Fabrication of Micropatterned Dipeptide Hydrogels by Acoustic Trapping of Stimulus-Responsive Coacervate Droplets

Madeleine K. Nichols, Ravinash Krishna Kumar, Philip G. Bassindale, Liangfei Tian, Adrian C. Barnes, Bruce W. Drinkwater, Avinash J. Patil*, Stephen Mann

*Corresponding author for this work

Research output: Contribution to journalArticle (Academic Journal)peer-review

22 Citations (Scopus)
260 Downloads (Pure)


Acoustic standing waves offer an excellent opportunity to trap and spatially manipulate colloidal objects. This noncontact technique is used for the in situ formation and patterning in aqueous solution of 1D or 2D arrays of pH-responsive coacervate microdroplets comprising poly(diallyldimethylammonium) chloride and the dipeptide N-fluorenyl-9-methoxy-carbonyl-D-alanine-D-alanine. Decreasing the pH of the preformed droplet arrays results in dipeptide nanofilament self-assembly and subsequent formation of a micropatterned supramolecular hydrogel that can be removed as a self-supporting monolith. Guest molecules such as molecular dyes, proteins, and oligonucleotides are sequestered specifically within the coacervate droplets during acoustic processing to produce micropatterned hydrogels containing spatially organized functional components. Using this strategy, the site-specific isolation of multiple enzymes to drive a catalytic cascade within the micropatterned hydrogel films is exploited.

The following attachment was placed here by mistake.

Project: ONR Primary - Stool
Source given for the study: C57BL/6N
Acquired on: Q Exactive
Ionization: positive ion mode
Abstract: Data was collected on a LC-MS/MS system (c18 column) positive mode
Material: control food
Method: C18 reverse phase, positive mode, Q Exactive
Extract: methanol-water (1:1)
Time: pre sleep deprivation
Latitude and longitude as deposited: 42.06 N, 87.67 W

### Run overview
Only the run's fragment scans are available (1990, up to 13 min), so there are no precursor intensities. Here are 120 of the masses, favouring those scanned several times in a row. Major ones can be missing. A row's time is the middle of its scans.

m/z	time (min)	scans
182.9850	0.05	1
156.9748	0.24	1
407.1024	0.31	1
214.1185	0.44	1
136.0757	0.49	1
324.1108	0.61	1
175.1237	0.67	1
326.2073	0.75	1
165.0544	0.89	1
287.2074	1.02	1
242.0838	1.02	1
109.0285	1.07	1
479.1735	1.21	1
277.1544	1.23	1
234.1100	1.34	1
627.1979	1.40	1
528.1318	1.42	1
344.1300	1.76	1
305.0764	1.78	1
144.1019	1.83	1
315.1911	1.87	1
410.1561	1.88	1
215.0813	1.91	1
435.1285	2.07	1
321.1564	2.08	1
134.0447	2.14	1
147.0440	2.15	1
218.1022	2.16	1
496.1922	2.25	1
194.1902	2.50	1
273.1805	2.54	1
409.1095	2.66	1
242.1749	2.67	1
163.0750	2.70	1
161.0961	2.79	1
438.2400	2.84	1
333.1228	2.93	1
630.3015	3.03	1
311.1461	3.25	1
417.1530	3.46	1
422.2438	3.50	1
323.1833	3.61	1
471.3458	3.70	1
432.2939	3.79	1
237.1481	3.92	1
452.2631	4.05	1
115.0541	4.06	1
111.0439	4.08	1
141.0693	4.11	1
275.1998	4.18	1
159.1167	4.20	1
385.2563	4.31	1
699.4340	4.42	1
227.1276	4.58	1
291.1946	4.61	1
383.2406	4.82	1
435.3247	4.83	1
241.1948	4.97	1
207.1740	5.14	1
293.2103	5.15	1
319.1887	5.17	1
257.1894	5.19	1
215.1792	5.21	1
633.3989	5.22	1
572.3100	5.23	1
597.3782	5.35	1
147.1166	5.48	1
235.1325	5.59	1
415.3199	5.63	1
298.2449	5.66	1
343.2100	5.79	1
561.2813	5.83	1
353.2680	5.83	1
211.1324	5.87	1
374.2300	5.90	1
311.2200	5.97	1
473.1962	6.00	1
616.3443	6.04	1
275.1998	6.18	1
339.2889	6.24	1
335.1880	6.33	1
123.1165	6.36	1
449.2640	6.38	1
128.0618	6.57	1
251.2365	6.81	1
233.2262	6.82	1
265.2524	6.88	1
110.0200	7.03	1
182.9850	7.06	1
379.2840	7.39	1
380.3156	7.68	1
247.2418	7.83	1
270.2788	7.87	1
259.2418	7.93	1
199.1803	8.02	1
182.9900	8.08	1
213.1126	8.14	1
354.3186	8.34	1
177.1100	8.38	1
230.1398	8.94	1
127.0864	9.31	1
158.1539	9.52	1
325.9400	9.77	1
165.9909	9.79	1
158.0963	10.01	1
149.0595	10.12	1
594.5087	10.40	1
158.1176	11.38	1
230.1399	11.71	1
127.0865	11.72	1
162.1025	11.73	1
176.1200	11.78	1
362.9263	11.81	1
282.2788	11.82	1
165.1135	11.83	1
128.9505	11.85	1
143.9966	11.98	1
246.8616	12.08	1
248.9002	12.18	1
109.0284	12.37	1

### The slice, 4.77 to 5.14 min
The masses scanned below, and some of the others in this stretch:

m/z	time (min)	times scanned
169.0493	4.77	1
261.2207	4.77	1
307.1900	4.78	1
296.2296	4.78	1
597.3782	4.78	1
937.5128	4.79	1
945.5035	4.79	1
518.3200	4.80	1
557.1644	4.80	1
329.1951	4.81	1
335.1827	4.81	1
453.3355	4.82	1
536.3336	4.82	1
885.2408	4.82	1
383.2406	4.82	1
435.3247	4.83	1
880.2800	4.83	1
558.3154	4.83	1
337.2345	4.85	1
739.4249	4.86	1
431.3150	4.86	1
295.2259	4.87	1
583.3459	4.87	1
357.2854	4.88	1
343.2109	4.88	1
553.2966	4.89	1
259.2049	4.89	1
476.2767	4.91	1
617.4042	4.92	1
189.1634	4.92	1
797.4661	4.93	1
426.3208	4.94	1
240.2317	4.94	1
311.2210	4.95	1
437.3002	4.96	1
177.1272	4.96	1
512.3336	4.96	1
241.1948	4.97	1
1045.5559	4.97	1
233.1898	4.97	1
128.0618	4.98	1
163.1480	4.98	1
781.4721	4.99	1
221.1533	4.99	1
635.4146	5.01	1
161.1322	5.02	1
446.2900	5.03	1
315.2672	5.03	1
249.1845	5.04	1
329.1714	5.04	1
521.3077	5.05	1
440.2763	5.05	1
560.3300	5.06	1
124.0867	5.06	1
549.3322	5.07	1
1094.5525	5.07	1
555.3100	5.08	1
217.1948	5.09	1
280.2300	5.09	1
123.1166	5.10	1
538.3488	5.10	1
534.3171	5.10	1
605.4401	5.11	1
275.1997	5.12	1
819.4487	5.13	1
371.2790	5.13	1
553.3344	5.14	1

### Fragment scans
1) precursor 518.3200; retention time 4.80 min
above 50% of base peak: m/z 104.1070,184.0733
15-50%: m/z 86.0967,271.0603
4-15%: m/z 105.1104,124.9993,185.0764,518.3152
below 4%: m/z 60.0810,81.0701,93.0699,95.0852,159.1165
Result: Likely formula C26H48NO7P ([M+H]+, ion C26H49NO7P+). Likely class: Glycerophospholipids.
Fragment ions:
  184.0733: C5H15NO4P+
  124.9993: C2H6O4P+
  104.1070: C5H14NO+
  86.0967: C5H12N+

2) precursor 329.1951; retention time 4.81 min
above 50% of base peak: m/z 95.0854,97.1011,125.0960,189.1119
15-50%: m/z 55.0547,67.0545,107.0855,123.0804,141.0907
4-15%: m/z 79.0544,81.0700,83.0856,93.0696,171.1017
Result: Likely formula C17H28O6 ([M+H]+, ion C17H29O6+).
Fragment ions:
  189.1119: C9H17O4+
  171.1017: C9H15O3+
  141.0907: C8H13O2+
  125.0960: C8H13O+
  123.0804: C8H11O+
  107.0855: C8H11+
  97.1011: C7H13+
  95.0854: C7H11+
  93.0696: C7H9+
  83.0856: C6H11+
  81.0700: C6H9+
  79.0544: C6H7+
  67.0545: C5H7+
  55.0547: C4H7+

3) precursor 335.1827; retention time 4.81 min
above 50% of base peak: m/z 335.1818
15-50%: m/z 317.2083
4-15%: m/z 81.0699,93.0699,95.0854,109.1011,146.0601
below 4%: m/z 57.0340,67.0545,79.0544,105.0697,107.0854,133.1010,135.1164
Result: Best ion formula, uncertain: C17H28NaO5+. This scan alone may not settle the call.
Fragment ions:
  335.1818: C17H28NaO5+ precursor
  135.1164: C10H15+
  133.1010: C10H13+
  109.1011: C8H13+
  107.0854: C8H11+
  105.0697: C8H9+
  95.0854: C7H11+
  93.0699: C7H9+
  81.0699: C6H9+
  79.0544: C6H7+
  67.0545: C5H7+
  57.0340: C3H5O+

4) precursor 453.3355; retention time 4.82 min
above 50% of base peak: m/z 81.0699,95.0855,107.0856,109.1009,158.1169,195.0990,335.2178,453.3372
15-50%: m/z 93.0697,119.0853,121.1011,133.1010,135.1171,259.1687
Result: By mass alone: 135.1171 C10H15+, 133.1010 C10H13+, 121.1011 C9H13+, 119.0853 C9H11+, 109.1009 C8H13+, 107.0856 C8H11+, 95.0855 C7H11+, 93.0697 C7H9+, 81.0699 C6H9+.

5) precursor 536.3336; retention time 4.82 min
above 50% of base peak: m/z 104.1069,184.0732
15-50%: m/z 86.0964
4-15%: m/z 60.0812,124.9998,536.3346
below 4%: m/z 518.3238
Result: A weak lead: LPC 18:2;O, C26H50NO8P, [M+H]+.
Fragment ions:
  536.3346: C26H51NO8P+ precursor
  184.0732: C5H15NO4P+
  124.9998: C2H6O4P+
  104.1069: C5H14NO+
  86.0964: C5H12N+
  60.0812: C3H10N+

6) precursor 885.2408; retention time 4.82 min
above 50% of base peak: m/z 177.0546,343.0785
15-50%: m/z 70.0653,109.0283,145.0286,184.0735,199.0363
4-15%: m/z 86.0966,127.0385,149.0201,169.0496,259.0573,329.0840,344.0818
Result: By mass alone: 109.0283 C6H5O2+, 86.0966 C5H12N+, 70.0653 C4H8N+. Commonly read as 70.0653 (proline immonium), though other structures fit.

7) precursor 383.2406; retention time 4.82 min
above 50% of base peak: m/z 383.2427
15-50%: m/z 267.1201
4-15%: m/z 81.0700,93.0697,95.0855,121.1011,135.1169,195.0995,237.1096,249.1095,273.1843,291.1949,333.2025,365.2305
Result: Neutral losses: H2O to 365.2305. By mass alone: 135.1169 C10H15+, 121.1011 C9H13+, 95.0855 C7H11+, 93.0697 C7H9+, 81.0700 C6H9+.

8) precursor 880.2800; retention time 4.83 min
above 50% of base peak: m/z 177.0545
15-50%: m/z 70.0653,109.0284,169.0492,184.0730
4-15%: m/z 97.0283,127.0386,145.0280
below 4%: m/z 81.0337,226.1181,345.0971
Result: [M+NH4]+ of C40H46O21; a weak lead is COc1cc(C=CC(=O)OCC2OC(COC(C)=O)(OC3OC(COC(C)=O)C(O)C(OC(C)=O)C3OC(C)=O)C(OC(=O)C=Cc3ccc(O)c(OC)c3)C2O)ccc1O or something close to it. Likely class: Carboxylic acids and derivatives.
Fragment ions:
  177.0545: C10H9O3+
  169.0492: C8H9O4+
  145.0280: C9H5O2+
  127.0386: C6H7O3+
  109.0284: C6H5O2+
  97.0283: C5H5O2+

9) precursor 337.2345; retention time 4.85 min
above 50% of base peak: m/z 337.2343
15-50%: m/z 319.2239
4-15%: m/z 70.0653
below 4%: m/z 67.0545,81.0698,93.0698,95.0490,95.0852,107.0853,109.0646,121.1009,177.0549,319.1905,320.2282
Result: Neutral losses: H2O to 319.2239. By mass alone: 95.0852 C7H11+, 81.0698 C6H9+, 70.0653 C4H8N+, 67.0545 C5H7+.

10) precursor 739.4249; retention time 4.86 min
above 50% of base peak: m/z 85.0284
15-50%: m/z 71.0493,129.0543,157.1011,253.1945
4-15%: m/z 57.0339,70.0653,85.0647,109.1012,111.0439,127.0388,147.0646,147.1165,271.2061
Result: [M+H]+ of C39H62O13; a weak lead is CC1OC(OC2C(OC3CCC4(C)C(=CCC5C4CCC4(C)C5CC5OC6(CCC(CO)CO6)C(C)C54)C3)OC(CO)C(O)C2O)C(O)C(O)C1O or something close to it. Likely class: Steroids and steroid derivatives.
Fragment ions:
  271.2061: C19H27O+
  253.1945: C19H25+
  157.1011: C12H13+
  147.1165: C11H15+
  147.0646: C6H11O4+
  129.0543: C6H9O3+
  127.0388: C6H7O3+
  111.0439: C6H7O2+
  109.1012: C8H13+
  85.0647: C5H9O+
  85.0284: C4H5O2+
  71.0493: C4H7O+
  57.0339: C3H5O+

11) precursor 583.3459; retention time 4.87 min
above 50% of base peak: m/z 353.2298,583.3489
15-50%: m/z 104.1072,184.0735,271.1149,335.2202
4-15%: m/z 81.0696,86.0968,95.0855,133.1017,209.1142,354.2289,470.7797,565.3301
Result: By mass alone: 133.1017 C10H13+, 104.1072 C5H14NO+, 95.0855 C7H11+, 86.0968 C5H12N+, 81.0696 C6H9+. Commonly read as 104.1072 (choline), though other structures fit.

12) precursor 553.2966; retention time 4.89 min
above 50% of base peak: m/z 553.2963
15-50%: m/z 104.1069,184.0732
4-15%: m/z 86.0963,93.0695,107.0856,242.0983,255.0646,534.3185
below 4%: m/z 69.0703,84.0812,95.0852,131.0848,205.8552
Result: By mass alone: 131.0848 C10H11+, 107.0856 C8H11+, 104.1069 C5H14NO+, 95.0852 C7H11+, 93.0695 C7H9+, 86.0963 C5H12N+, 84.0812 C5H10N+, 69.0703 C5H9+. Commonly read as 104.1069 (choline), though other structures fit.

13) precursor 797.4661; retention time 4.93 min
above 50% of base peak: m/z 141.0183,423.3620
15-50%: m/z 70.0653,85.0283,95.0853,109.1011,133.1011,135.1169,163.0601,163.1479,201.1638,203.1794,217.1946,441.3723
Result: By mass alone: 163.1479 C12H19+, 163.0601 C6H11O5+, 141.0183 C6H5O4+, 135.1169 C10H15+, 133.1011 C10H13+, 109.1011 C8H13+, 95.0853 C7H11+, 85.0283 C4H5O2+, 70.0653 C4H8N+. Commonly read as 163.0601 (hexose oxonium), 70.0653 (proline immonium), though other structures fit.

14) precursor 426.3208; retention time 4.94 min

Original languageEnglish
Article number1800739
Number of pages10
Issue number26
Early online date3 May 2018
Publication statusPublished - 27 Jun 2018

Structured keywords

  • Bristol BioDesign Institute
  • BrisSynBio


  • acoustic trapping
  • coacervates
  • hydrogels
  • micropatterning
  • self-assembly


Dive into the research topics of 'Fabrication of Micropatterned Dipeptide Hydrogels by Acoustic Trapping of Stimulus-Responsive Coacervate Droplets'. Together they form a unique fingerprint.

Cite this